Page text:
January 5, 2011
As we begin a new year, it is time to think a bit about last year. As Mary Mary Quite Contrary was asked, “How does your garden grow?” Do you remember how things grew in your garden? Many of us – no, make that all of us – have made mistakes when they garden. Many people place their plants too close together in the garden. When you look at the tags that come with the tomato plants, the tag will tell you that the tomato plants should be spaced 3 feet apart in rows 3 feet apart. If you ignore this spacing, you will have plants that will be fighting each other for water and nutrients. In the end, you will get fewer tomatoes from your plants by placing the plants too close together. In fact, by planting fewer tomato plants in a given space, you will actually get more tomatoes from fewer plants. Once you have made this mistake, you should remember that spacing is important. If you are like me, you may forget some important things from year to year. This is why all gardeners should create a gardening diary.
If you take time to write down what you have done when you garden, you will learn from your mistakes and relish your successes. How often you fertilize your plants and how often you water your plants can be keys to the success of your gardens. Granted, you may have to water less in a rainy season, but you will have to keep up with fertilizing your plants even in rainy seasons. If you keep track of what you have done through the years, you will be able to go back and review what were the most successful things you were able to accomplish in your garden. As an example, if one year you kept up with fertilizing your tomato plants and you got a huge number of tomatoes and the following year you were lax on feeding the tomato plants and got much less of a yield, then you have proof that fertilizing the plants truly made a difference.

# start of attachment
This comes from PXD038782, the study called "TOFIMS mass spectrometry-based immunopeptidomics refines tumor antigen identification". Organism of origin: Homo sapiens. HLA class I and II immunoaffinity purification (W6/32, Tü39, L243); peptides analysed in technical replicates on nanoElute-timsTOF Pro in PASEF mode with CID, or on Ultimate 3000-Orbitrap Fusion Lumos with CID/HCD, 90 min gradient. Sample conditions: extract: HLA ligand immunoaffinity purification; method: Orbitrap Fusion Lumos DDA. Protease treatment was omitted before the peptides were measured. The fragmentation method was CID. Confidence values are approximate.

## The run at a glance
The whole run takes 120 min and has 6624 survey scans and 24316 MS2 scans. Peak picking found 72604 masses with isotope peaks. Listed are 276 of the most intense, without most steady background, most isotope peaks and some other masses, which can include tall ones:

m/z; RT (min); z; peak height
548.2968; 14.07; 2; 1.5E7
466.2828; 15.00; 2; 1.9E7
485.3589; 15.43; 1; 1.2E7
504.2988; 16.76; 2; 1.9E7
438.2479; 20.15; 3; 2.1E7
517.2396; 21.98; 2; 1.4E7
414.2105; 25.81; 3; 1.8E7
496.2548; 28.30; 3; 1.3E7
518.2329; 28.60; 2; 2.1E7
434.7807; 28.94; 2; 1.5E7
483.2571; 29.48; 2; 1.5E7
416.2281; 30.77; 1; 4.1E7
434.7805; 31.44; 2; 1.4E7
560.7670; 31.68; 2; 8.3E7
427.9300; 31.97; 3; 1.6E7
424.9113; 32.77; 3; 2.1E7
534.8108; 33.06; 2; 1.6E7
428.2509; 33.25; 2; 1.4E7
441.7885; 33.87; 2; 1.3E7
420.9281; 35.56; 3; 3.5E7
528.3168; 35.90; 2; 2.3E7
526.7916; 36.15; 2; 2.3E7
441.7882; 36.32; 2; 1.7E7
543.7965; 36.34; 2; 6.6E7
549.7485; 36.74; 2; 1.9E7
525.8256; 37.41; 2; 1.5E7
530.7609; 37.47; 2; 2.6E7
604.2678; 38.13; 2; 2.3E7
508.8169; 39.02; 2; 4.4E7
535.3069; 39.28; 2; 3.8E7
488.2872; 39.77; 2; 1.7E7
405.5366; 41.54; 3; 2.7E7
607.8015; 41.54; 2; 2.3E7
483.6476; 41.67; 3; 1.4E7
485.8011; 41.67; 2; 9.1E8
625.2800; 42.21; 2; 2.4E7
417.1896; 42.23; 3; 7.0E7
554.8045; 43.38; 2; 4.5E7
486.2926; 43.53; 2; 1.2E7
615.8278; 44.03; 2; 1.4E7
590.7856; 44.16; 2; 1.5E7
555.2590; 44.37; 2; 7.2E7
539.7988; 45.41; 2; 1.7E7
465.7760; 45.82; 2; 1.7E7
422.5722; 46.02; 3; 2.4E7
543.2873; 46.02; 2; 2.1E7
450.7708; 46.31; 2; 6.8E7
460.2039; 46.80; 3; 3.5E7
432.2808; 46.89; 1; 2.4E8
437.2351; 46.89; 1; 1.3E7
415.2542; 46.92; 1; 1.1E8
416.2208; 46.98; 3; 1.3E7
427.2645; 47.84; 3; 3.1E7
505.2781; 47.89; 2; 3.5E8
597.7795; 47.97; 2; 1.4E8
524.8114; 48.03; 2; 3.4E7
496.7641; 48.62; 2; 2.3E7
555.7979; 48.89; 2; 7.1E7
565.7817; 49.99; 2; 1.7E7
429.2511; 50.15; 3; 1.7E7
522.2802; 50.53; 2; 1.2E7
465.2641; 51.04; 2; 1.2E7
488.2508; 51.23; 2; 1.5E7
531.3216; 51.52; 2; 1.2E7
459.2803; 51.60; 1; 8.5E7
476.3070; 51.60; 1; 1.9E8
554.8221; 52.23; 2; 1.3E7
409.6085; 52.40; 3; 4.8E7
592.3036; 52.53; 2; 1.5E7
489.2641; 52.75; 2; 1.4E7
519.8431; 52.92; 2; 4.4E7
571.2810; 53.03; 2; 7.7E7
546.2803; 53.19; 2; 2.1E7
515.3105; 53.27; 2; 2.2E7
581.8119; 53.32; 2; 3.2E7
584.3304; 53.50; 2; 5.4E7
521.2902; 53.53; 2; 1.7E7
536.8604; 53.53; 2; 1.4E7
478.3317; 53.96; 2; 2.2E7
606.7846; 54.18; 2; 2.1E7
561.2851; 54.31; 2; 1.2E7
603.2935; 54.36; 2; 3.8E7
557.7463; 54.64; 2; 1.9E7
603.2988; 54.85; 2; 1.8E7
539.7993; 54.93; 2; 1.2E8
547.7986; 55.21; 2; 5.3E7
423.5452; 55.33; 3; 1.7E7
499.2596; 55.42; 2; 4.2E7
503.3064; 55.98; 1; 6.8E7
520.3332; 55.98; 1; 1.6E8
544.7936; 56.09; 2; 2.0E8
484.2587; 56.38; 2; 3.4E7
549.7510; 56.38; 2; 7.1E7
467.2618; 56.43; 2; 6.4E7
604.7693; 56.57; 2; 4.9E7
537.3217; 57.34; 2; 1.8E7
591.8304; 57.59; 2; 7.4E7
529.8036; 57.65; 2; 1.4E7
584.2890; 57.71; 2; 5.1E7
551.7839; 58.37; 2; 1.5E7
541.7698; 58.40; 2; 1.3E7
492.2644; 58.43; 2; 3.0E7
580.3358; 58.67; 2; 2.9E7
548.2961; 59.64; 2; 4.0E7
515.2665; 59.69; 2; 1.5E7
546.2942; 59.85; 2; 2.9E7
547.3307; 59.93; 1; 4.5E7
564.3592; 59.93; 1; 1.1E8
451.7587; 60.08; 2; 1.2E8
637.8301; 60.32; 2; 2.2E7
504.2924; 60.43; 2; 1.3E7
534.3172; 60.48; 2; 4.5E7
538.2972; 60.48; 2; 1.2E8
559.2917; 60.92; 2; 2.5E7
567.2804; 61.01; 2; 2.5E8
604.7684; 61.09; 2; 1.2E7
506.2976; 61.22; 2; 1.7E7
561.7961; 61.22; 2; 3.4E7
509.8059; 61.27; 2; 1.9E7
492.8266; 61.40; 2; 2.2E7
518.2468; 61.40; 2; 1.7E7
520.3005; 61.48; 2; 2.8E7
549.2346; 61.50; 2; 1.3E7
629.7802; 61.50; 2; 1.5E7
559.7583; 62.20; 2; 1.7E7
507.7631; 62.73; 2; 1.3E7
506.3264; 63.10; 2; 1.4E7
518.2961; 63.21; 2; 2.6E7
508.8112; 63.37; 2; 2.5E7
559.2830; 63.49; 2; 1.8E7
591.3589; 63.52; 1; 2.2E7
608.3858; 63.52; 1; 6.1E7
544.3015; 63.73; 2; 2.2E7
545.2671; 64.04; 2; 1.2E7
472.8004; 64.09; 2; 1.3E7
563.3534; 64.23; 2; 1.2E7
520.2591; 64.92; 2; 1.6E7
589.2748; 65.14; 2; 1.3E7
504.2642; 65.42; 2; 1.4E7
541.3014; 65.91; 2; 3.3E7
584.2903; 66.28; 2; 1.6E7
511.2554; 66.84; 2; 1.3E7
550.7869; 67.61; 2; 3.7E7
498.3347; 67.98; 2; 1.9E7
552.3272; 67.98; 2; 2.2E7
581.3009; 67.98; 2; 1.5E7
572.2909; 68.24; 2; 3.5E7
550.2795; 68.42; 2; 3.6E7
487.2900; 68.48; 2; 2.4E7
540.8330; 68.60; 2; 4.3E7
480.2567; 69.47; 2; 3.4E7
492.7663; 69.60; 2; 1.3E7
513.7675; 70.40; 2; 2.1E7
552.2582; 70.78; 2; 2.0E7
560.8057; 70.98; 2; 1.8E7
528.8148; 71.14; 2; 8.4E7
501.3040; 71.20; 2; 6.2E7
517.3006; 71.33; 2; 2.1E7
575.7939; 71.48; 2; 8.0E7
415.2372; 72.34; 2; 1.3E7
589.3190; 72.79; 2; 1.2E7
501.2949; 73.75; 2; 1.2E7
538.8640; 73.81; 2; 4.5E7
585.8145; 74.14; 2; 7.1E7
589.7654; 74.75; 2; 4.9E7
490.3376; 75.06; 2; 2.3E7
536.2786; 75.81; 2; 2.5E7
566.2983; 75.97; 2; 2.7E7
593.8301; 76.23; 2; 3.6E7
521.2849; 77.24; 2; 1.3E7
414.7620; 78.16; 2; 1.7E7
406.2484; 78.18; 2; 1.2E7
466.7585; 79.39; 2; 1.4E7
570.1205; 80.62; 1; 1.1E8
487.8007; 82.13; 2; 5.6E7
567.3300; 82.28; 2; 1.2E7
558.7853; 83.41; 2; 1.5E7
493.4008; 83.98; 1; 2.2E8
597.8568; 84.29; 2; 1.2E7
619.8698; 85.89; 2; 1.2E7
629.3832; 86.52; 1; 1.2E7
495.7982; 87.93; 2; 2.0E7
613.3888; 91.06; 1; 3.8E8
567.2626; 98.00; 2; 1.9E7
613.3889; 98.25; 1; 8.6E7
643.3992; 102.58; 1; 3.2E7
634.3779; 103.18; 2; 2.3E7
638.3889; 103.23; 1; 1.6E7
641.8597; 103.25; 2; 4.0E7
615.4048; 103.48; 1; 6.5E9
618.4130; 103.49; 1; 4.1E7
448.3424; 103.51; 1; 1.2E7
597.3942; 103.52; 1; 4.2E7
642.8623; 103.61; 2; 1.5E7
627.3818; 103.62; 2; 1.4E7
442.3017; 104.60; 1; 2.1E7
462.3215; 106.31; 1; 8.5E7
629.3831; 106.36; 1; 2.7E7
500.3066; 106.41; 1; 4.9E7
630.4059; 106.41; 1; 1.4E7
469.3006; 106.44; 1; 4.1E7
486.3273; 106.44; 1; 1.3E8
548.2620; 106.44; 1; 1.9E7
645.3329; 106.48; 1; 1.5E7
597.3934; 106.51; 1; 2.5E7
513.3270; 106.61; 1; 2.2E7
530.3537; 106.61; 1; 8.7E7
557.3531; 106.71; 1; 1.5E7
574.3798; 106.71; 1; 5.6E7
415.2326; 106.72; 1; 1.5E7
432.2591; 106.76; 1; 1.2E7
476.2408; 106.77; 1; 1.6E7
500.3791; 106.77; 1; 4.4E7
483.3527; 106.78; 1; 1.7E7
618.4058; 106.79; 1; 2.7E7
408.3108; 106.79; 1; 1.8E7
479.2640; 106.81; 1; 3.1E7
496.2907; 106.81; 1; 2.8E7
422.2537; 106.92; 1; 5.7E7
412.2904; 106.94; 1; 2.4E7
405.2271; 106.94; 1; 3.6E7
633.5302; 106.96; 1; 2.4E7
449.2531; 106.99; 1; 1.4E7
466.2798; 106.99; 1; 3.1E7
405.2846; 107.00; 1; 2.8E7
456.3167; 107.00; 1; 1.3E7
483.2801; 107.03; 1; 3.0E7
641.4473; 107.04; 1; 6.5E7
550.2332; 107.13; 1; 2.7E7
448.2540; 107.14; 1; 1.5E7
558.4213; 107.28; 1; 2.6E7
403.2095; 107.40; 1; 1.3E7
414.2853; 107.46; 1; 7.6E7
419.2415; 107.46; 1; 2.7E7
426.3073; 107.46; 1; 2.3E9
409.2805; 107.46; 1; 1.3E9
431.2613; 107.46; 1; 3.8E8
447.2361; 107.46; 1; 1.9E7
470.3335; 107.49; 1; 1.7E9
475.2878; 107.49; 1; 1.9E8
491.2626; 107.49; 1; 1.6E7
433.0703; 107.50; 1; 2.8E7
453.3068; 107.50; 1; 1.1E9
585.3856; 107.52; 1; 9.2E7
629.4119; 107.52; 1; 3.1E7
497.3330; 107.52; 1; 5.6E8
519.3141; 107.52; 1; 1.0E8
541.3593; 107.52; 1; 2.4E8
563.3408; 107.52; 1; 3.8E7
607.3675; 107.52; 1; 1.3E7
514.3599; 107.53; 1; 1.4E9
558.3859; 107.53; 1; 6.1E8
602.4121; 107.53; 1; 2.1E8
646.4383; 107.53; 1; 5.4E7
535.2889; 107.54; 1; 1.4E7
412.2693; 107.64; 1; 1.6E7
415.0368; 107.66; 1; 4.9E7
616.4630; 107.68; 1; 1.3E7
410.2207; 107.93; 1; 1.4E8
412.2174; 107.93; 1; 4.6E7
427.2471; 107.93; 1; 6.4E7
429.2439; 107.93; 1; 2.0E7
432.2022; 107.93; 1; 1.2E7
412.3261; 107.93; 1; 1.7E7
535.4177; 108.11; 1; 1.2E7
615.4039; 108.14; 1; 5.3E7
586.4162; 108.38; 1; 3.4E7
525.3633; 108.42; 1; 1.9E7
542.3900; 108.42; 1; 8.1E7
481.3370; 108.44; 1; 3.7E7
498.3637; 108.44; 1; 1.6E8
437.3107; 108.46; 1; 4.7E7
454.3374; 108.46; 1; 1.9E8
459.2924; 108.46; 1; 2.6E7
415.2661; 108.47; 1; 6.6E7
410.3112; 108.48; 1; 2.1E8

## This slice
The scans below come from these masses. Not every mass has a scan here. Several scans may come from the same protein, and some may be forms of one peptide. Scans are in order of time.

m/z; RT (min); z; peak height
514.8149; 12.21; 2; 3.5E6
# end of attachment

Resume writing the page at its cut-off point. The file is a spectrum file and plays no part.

I have many customers who start their vegetable plants from seed. The people who kept a diary of what they planted, and when, soon learn that you should not start the plants too early in the season. As an example, let’s say you want to grow your own tomato plants from seed. You only need about 8 to 10 weeks from planting the seed until you put the plants outside. If you figure May 30 as your date for putting your plants outside, then that means that you plant the seed indoors about the end of March. If you planted the seed indoors earlier, you would find that the plants tend to get tall and spindly. Keeping good records would tell you that one planting time was a success and the other not so good. Keeping good records would help you to prevent making the same mistake year after year.
If you look online, there are many websites that will sell you fancy garden diaries for keeping track of what you are doing. You could do the same thing with a Word document that you keep and update all through the season.
Keeping track of your vegetable gardens is not the only things you should be tracking. You can plant shrubs and over time record how those plants have grown in the area where you placed the shrubs. Planting perennials can also be a huge learning curve. Keeping good records will tell you the best places for planting certain perennials.
You can even keep records of the types of gloves you bought and how they lasted. Good records can also tell you what types of potting soil worked best or what brand of fertilizer works best for you.
Starting a garden diary is a good way to start off the New Year. You could begin by writing down your thoughts about what worked and what didn’t work in 2010. Come spring, you can use these thoughts to help guide you towards being a better gardener.
Well, that’s all for this week. I’ll talk to you again next week.